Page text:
Are you motivated by emotion?

Please never adopt a dog for emotional reasons alone. This can lead to over-compensating for the dog’s past and no dog likes to be smothered. It rarely happens that the dog will be forever grateful for its change in fate and behave accordingly. A rescue dog needs respect and understanding, communicating in a way that it understands, with canine values. Any new situation may be difficult for a nervous or fearful dog to deal with, and cuddles and kisses can only make it feel more threatened and may cause an adverse reaction.

Your ideal dog?

Westie ReHoming, like most other rescues, rarely has ‘the perfect dog’. The majority of requests that we get are for one that is young, healthy and sociable and good with children/cats/other dogs, is well behaved and friendly, not yappy, and can be left all day while the family is out at work/school without tearing your house to shreds. In other words, does everything but make the tea! If this is the kind of dog that you are looking for, then you are being too idealistic, and certain to be disappointed.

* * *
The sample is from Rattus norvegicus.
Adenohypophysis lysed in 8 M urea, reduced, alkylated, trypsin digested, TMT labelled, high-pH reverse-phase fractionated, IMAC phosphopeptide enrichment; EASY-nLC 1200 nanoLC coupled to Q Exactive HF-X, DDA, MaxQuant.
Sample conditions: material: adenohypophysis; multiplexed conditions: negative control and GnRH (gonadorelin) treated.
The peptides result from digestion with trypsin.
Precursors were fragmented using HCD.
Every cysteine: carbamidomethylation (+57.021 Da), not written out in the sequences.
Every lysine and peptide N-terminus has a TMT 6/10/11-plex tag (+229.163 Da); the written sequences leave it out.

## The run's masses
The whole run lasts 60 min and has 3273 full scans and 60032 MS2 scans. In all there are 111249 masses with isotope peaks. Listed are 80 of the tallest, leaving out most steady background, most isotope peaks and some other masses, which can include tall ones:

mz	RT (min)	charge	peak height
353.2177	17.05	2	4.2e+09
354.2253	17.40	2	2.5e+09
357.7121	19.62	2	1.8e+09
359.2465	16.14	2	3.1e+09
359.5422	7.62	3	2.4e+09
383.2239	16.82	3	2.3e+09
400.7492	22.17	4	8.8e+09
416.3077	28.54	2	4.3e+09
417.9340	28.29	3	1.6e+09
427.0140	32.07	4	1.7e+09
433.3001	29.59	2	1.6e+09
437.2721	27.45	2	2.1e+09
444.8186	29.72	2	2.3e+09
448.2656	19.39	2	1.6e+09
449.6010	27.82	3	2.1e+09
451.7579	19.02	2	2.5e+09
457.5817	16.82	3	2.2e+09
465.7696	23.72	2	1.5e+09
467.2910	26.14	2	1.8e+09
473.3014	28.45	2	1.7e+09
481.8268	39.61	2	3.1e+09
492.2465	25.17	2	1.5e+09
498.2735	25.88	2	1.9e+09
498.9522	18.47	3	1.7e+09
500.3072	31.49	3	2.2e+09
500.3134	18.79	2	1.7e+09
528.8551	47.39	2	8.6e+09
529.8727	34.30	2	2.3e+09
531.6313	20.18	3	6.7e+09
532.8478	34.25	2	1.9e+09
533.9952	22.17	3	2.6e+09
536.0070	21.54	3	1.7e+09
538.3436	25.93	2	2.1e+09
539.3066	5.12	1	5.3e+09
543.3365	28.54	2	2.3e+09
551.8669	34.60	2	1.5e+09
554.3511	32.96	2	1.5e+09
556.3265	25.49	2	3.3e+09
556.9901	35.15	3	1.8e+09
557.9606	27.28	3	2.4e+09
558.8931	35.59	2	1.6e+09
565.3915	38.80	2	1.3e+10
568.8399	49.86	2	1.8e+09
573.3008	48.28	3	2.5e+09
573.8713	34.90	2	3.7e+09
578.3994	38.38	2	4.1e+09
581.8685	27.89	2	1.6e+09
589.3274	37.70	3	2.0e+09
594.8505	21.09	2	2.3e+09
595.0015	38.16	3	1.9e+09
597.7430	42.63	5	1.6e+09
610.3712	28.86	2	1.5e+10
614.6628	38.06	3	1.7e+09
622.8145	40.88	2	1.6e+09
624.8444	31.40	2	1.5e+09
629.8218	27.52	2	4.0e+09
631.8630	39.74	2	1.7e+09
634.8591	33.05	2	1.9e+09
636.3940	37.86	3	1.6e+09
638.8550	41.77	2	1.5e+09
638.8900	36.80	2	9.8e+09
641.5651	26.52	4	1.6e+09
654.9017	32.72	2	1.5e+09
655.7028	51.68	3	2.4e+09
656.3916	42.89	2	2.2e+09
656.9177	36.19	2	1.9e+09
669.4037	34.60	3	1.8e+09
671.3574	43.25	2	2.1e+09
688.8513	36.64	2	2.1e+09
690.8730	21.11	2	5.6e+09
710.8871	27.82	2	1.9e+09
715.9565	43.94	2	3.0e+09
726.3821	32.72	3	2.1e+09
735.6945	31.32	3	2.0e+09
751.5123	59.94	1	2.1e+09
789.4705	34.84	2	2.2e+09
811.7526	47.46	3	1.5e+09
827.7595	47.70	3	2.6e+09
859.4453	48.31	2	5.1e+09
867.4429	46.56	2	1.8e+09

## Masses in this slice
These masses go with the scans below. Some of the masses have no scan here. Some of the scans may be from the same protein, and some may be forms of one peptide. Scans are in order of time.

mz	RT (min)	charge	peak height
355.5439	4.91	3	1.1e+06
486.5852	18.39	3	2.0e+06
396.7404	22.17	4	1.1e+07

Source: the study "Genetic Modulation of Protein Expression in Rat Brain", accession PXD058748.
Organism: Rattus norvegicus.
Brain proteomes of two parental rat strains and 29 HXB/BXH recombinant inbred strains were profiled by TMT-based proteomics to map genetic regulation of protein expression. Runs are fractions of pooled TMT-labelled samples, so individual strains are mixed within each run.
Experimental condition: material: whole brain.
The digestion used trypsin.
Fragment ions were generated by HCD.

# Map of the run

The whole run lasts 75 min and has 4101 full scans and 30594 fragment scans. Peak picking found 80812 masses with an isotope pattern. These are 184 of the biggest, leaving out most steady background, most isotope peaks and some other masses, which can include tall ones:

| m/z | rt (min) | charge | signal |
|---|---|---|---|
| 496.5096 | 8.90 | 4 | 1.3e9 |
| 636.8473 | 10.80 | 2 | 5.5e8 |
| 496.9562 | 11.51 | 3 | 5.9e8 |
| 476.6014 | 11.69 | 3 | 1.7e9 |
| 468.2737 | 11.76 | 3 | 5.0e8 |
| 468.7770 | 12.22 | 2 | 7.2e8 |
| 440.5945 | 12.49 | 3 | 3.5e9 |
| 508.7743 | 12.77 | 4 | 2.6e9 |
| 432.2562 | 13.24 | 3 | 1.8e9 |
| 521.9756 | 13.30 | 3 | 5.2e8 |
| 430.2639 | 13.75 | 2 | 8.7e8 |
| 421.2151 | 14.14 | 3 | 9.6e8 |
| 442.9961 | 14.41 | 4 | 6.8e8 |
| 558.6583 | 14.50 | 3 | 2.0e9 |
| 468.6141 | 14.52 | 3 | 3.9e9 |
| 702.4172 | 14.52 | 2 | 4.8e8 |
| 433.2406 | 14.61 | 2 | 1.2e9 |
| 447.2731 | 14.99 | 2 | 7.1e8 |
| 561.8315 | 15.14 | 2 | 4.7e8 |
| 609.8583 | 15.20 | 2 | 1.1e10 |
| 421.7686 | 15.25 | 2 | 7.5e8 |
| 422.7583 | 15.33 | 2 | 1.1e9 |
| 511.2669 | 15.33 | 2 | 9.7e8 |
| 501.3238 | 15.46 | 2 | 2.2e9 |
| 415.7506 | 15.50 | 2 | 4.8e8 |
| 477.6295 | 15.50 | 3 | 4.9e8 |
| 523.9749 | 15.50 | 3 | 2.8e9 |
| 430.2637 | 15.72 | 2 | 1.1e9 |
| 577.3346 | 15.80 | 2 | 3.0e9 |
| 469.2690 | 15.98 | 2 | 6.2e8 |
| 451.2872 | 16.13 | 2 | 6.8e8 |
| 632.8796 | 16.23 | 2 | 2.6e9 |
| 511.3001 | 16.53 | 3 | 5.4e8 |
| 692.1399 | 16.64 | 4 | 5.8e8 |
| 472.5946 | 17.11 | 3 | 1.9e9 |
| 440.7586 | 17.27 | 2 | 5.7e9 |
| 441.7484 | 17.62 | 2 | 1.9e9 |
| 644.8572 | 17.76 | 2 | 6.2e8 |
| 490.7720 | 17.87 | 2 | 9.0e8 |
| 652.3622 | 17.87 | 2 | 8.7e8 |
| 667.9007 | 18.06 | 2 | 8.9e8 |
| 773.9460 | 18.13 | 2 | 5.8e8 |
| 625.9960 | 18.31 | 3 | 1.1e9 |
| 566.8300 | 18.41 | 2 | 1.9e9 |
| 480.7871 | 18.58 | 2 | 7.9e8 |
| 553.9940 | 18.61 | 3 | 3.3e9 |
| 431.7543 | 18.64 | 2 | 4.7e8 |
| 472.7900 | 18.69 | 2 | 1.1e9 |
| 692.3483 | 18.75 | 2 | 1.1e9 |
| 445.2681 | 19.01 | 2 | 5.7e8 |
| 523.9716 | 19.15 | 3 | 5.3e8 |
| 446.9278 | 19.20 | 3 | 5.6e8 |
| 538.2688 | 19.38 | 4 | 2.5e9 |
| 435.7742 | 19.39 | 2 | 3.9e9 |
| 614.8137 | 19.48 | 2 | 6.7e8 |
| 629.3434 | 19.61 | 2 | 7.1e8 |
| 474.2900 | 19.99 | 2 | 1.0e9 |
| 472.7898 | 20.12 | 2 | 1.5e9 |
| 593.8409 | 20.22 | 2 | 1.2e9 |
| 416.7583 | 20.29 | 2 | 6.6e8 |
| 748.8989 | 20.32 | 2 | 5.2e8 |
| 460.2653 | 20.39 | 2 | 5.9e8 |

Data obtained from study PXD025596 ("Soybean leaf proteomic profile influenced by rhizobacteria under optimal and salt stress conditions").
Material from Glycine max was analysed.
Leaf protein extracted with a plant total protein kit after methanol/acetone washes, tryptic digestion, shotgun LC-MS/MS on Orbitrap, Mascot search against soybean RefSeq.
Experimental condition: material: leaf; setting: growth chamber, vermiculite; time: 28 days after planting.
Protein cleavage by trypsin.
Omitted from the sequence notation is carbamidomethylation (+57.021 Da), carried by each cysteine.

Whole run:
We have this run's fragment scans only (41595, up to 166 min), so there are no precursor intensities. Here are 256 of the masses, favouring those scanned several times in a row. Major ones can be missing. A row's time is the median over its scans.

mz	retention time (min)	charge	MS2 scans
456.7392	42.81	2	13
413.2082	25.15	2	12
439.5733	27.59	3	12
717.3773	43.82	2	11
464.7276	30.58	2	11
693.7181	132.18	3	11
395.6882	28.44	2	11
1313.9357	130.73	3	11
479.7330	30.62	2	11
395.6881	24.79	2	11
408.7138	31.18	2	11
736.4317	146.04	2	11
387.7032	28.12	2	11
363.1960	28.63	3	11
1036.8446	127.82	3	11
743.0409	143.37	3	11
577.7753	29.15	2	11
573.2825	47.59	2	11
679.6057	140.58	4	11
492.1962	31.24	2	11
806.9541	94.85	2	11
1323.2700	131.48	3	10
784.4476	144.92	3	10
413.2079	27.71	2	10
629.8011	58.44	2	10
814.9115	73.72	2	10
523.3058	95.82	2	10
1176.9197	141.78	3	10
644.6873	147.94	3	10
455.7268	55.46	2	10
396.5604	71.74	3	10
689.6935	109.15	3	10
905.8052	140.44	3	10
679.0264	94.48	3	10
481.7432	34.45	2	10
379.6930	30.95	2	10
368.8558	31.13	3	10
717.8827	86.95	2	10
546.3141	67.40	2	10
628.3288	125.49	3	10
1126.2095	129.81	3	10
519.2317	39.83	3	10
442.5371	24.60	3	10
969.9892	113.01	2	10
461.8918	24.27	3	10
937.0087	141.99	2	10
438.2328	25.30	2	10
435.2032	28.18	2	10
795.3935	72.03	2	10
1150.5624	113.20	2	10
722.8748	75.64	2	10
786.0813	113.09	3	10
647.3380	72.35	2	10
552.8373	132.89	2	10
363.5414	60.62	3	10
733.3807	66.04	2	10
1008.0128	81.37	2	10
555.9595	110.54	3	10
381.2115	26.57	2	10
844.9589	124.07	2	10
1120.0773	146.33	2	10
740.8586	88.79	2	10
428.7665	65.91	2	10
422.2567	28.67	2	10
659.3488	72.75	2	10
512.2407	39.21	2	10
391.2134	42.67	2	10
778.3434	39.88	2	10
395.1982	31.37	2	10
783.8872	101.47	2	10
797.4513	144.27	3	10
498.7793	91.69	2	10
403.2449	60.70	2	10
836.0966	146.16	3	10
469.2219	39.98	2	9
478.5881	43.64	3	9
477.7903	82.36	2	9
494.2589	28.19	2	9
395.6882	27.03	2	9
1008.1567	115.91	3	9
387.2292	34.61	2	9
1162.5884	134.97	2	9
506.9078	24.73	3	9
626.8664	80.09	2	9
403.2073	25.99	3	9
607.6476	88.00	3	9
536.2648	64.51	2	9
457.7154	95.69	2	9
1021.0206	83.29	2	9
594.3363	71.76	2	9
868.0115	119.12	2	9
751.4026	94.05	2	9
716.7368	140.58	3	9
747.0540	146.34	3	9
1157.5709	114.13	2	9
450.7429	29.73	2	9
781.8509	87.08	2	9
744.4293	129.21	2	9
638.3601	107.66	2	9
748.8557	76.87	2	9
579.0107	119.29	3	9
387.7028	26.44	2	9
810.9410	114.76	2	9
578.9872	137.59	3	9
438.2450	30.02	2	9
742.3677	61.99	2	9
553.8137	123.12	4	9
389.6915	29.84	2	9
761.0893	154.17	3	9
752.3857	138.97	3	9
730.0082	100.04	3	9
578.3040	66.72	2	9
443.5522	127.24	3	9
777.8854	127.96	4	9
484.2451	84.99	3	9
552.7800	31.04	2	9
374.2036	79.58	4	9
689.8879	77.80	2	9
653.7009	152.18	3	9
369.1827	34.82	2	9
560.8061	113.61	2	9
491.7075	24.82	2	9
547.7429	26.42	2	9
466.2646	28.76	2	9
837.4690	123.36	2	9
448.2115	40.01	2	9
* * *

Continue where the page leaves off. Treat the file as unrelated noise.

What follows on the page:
Please, never rule out taking on an older dog which can be far less demanding, an important consideration if you are older or less active yourself. Like people, some dogs act older than their years and some will act younger, but generally speaking a young Westie is not designed to be a ‘couch potato’ but needs appropriate levels of mental stimulation and exercise to avoid behavioural problems and to delay the onset of those illnesses related to a sedentary lifestyle.

Westies are well known for their predatory instincts – after all, they were bred to hunt. You may have heard of a Westie that co-habited in perfect harmony with one or more cats or even a pet rabbit, but be warned, most can represent a death threat to cats, rodents, rabbits and birds. You will have to consider that your first loyalty is to any existing pet and that it is unkind to introduce another that has the potential to attack and cause them harm.